Jan 22, 2007

are you ready for the revolution? Google is the new Alexandria

They want to digitize everything, and they're doing it. Books by the thousand, for a new archive of information rivaling that wonder of the ancient world. Bryan Appleyard reports.
The first thing to be said is that Google Book Search, though still in its “beta” or unfinalised form, is an astonishing mechanism. Putting my own name in came up with 626 references and gave me immediate access to passages containing my name in books, most of which were quite unknown to me. Moreover, clicking on one of these references brings up an image of the actual page in question.

But the second thing to be said is that I could read whole passages of my books of which I own the copyright. At once a huge intellectual property issue looms. The Americans are ploughing ahead with this, scanning in material both in and out of copyright. The British — at Oxford’s Bodleian Library and the British Library — are being more cautious, allowing only the scanning of out-of-copyright books. This may, of course, mean nothing, since the big American libraries will, like the Bodleian and the British Library, contain every book published in English, so they will all ultimately be out there on the net.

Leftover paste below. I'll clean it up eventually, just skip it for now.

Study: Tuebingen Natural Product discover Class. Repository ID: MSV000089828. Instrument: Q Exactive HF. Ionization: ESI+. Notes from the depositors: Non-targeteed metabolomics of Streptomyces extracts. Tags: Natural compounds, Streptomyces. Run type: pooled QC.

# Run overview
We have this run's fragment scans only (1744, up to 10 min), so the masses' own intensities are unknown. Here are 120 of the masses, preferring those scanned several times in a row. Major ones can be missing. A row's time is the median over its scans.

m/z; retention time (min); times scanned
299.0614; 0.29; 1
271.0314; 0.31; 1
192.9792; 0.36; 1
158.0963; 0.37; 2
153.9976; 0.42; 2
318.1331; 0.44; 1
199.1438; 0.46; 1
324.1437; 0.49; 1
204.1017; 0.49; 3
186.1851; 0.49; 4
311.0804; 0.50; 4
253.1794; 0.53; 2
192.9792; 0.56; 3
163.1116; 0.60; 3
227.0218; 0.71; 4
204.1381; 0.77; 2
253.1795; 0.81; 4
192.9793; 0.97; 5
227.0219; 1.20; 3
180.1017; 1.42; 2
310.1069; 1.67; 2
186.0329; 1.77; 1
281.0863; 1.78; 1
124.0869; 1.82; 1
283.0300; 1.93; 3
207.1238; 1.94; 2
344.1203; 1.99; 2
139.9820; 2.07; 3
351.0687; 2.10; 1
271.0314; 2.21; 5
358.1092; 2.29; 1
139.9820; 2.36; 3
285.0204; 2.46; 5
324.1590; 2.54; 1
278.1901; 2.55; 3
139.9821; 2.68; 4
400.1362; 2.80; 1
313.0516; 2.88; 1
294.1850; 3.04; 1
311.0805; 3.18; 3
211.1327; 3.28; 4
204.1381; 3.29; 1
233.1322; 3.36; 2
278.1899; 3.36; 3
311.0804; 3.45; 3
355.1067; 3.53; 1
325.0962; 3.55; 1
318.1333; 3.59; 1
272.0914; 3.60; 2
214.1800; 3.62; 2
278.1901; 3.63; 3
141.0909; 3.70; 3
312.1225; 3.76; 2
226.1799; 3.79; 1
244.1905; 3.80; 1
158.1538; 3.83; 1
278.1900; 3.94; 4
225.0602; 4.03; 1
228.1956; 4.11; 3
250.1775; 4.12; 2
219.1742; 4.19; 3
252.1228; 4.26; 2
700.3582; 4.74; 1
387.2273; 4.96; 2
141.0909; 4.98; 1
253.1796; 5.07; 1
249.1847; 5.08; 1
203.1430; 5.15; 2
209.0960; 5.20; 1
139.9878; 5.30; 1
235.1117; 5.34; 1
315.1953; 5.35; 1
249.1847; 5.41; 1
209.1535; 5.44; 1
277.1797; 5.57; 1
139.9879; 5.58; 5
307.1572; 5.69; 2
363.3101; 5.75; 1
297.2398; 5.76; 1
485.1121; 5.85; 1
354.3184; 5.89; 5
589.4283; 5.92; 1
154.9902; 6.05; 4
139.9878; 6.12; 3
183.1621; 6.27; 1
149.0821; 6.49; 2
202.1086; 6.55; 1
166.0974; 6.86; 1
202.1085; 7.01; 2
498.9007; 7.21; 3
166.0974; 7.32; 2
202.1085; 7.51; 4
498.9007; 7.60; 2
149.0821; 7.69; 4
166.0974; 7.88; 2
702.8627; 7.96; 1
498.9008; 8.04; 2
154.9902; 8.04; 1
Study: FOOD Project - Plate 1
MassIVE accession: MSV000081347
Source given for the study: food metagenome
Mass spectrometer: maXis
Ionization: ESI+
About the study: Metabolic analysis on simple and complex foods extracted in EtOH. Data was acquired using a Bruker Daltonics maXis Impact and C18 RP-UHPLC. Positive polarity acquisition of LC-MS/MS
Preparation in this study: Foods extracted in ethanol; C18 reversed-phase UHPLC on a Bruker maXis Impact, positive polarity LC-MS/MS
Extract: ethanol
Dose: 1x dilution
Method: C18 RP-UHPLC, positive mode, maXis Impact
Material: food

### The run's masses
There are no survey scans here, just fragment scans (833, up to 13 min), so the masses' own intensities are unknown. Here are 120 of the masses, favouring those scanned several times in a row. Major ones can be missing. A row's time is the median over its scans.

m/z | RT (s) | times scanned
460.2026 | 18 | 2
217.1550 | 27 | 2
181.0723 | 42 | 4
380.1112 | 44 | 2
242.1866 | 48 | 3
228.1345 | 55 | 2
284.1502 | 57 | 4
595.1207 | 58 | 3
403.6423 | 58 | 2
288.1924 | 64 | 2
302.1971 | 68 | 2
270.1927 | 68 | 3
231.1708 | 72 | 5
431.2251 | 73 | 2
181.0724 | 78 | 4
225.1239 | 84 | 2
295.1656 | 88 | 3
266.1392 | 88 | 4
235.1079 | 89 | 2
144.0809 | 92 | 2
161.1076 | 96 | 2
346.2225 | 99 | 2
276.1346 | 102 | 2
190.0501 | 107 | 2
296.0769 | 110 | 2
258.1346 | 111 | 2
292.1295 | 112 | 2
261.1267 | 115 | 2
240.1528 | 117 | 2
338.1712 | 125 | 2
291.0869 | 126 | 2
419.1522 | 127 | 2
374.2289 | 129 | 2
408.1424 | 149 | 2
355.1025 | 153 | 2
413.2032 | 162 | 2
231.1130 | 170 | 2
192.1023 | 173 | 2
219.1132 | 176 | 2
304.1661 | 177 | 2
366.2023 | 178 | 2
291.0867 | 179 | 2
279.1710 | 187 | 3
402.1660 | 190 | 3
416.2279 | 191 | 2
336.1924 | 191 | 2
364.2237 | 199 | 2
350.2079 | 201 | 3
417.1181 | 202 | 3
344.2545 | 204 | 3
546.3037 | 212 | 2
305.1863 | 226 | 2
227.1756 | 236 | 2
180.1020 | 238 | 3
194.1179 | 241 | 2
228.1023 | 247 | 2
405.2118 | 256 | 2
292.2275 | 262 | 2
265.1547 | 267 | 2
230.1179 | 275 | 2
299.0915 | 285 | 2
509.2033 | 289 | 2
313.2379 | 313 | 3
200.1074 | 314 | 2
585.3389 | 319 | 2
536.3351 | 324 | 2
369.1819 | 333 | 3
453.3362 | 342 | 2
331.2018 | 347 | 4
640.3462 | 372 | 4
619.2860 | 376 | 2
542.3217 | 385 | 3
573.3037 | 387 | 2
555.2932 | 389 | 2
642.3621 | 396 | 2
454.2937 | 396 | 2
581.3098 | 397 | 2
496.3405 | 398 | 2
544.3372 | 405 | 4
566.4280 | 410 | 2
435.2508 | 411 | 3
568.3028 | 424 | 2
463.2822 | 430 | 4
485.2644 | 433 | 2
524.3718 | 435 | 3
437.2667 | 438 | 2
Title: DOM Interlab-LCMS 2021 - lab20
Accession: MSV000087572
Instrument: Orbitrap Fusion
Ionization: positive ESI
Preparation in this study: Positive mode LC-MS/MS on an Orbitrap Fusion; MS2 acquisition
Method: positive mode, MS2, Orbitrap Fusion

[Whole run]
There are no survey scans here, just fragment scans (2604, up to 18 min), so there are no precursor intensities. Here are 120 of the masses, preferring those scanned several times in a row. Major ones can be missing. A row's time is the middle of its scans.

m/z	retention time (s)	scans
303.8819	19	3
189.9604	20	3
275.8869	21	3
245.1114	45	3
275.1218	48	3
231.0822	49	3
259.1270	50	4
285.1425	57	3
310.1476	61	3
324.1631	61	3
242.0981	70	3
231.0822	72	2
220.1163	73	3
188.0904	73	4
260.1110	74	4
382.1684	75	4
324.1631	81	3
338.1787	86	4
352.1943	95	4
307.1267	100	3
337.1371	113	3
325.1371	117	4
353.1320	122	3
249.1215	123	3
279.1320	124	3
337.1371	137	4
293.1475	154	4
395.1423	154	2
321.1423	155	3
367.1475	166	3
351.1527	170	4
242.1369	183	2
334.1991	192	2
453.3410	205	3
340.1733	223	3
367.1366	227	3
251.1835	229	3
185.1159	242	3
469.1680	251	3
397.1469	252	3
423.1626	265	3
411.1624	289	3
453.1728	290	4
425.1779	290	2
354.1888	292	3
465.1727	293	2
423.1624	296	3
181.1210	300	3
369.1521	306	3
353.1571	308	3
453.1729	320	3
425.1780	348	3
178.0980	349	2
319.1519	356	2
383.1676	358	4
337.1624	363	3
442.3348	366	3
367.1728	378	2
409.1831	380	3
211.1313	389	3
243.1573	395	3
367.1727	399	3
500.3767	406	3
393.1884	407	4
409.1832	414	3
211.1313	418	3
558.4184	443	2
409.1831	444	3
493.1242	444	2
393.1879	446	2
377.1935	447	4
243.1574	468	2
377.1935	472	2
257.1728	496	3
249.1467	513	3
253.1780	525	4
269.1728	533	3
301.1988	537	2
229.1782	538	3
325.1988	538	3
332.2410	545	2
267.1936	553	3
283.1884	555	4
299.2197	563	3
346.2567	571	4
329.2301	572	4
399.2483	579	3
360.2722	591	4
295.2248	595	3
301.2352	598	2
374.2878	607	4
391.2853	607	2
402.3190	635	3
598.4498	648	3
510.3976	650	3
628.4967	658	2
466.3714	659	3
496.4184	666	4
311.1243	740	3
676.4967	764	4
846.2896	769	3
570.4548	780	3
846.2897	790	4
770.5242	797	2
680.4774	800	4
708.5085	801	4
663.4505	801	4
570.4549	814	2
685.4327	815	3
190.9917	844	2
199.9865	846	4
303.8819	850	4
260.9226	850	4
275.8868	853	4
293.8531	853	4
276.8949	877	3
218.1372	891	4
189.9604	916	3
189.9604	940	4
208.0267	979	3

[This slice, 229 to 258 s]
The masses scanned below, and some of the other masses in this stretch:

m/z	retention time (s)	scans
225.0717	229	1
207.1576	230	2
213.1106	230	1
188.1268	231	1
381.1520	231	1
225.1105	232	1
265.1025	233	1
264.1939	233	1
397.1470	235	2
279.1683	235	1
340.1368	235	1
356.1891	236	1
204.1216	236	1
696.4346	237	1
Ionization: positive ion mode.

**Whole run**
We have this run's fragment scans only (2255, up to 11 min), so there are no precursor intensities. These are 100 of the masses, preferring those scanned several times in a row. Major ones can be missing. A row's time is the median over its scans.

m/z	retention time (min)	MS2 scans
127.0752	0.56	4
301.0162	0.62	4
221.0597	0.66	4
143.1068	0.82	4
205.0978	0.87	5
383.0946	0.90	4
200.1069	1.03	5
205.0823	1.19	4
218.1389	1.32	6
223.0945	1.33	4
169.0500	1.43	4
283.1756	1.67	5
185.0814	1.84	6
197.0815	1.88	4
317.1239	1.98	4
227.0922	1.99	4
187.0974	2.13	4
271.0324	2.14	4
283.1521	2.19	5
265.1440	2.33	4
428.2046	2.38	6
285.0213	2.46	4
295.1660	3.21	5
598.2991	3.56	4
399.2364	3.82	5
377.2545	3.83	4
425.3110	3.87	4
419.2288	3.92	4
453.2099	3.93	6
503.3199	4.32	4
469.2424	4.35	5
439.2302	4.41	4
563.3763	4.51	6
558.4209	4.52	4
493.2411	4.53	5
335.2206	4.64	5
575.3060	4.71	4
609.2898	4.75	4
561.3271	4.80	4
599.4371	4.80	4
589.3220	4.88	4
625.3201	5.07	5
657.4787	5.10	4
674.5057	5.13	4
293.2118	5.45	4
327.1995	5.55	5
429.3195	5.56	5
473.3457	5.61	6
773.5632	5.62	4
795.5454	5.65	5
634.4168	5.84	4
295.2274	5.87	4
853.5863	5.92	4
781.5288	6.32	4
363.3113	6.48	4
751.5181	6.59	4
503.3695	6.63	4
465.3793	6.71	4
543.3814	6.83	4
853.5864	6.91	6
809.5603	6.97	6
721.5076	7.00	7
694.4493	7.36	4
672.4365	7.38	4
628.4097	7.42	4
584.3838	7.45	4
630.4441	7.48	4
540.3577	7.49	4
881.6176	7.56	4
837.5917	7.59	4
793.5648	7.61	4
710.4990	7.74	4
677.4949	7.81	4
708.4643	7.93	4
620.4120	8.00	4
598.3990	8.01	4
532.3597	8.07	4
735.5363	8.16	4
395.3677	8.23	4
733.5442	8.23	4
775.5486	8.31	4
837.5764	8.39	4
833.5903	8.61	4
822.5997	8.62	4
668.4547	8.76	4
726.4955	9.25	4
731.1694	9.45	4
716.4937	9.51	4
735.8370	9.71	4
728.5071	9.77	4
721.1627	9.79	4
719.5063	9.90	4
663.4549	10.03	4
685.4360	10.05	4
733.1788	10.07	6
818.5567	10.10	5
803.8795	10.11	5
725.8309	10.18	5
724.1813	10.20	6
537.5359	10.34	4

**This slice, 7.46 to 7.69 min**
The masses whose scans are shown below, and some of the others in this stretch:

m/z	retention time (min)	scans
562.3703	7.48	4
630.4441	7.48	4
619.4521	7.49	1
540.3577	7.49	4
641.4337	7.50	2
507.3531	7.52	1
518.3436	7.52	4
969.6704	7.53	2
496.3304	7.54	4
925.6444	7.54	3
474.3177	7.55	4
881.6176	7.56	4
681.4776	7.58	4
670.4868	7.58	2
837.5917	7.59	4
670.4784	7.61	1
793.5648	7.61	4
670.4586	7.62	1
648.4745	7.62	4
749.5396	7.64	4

American publishers are not happy. Before its 2004 announcement, Google had been doing deals with individual publishers to scan their books. But digitising the libraries would seem to render these deals defunct. Furthermore, since Google is acquiring copyright material at no cost, it seems to be treating books quite differently from all other media. It is prepared to pay for video and music, but not, apparently, for books. The Google defence is that their Book Search system is covered by the legal concept of “fair dealing”. No more than 20% of a copyright book will be available, the search is designed to show just relevant passages, and it will provide links to sites where the book can be bought.

Unimpressed, the Authors Guild, supported by the Association of American Publishers, has started a class action suit against Google. A deal may yet be done, but neither side sounds in a compromising mood, and it looks likely that this will go all the way to the Supreme Court, whose ruling on this case may prove momentous.
Largely I try to maintain objectivity when discussing the technological implications, but in this case: go Google. It's an incredible research opportunity. Amazon.com's similar "Search Inside the Book" feature proves it can work, and by limiting access, proves it won't destroy copyright.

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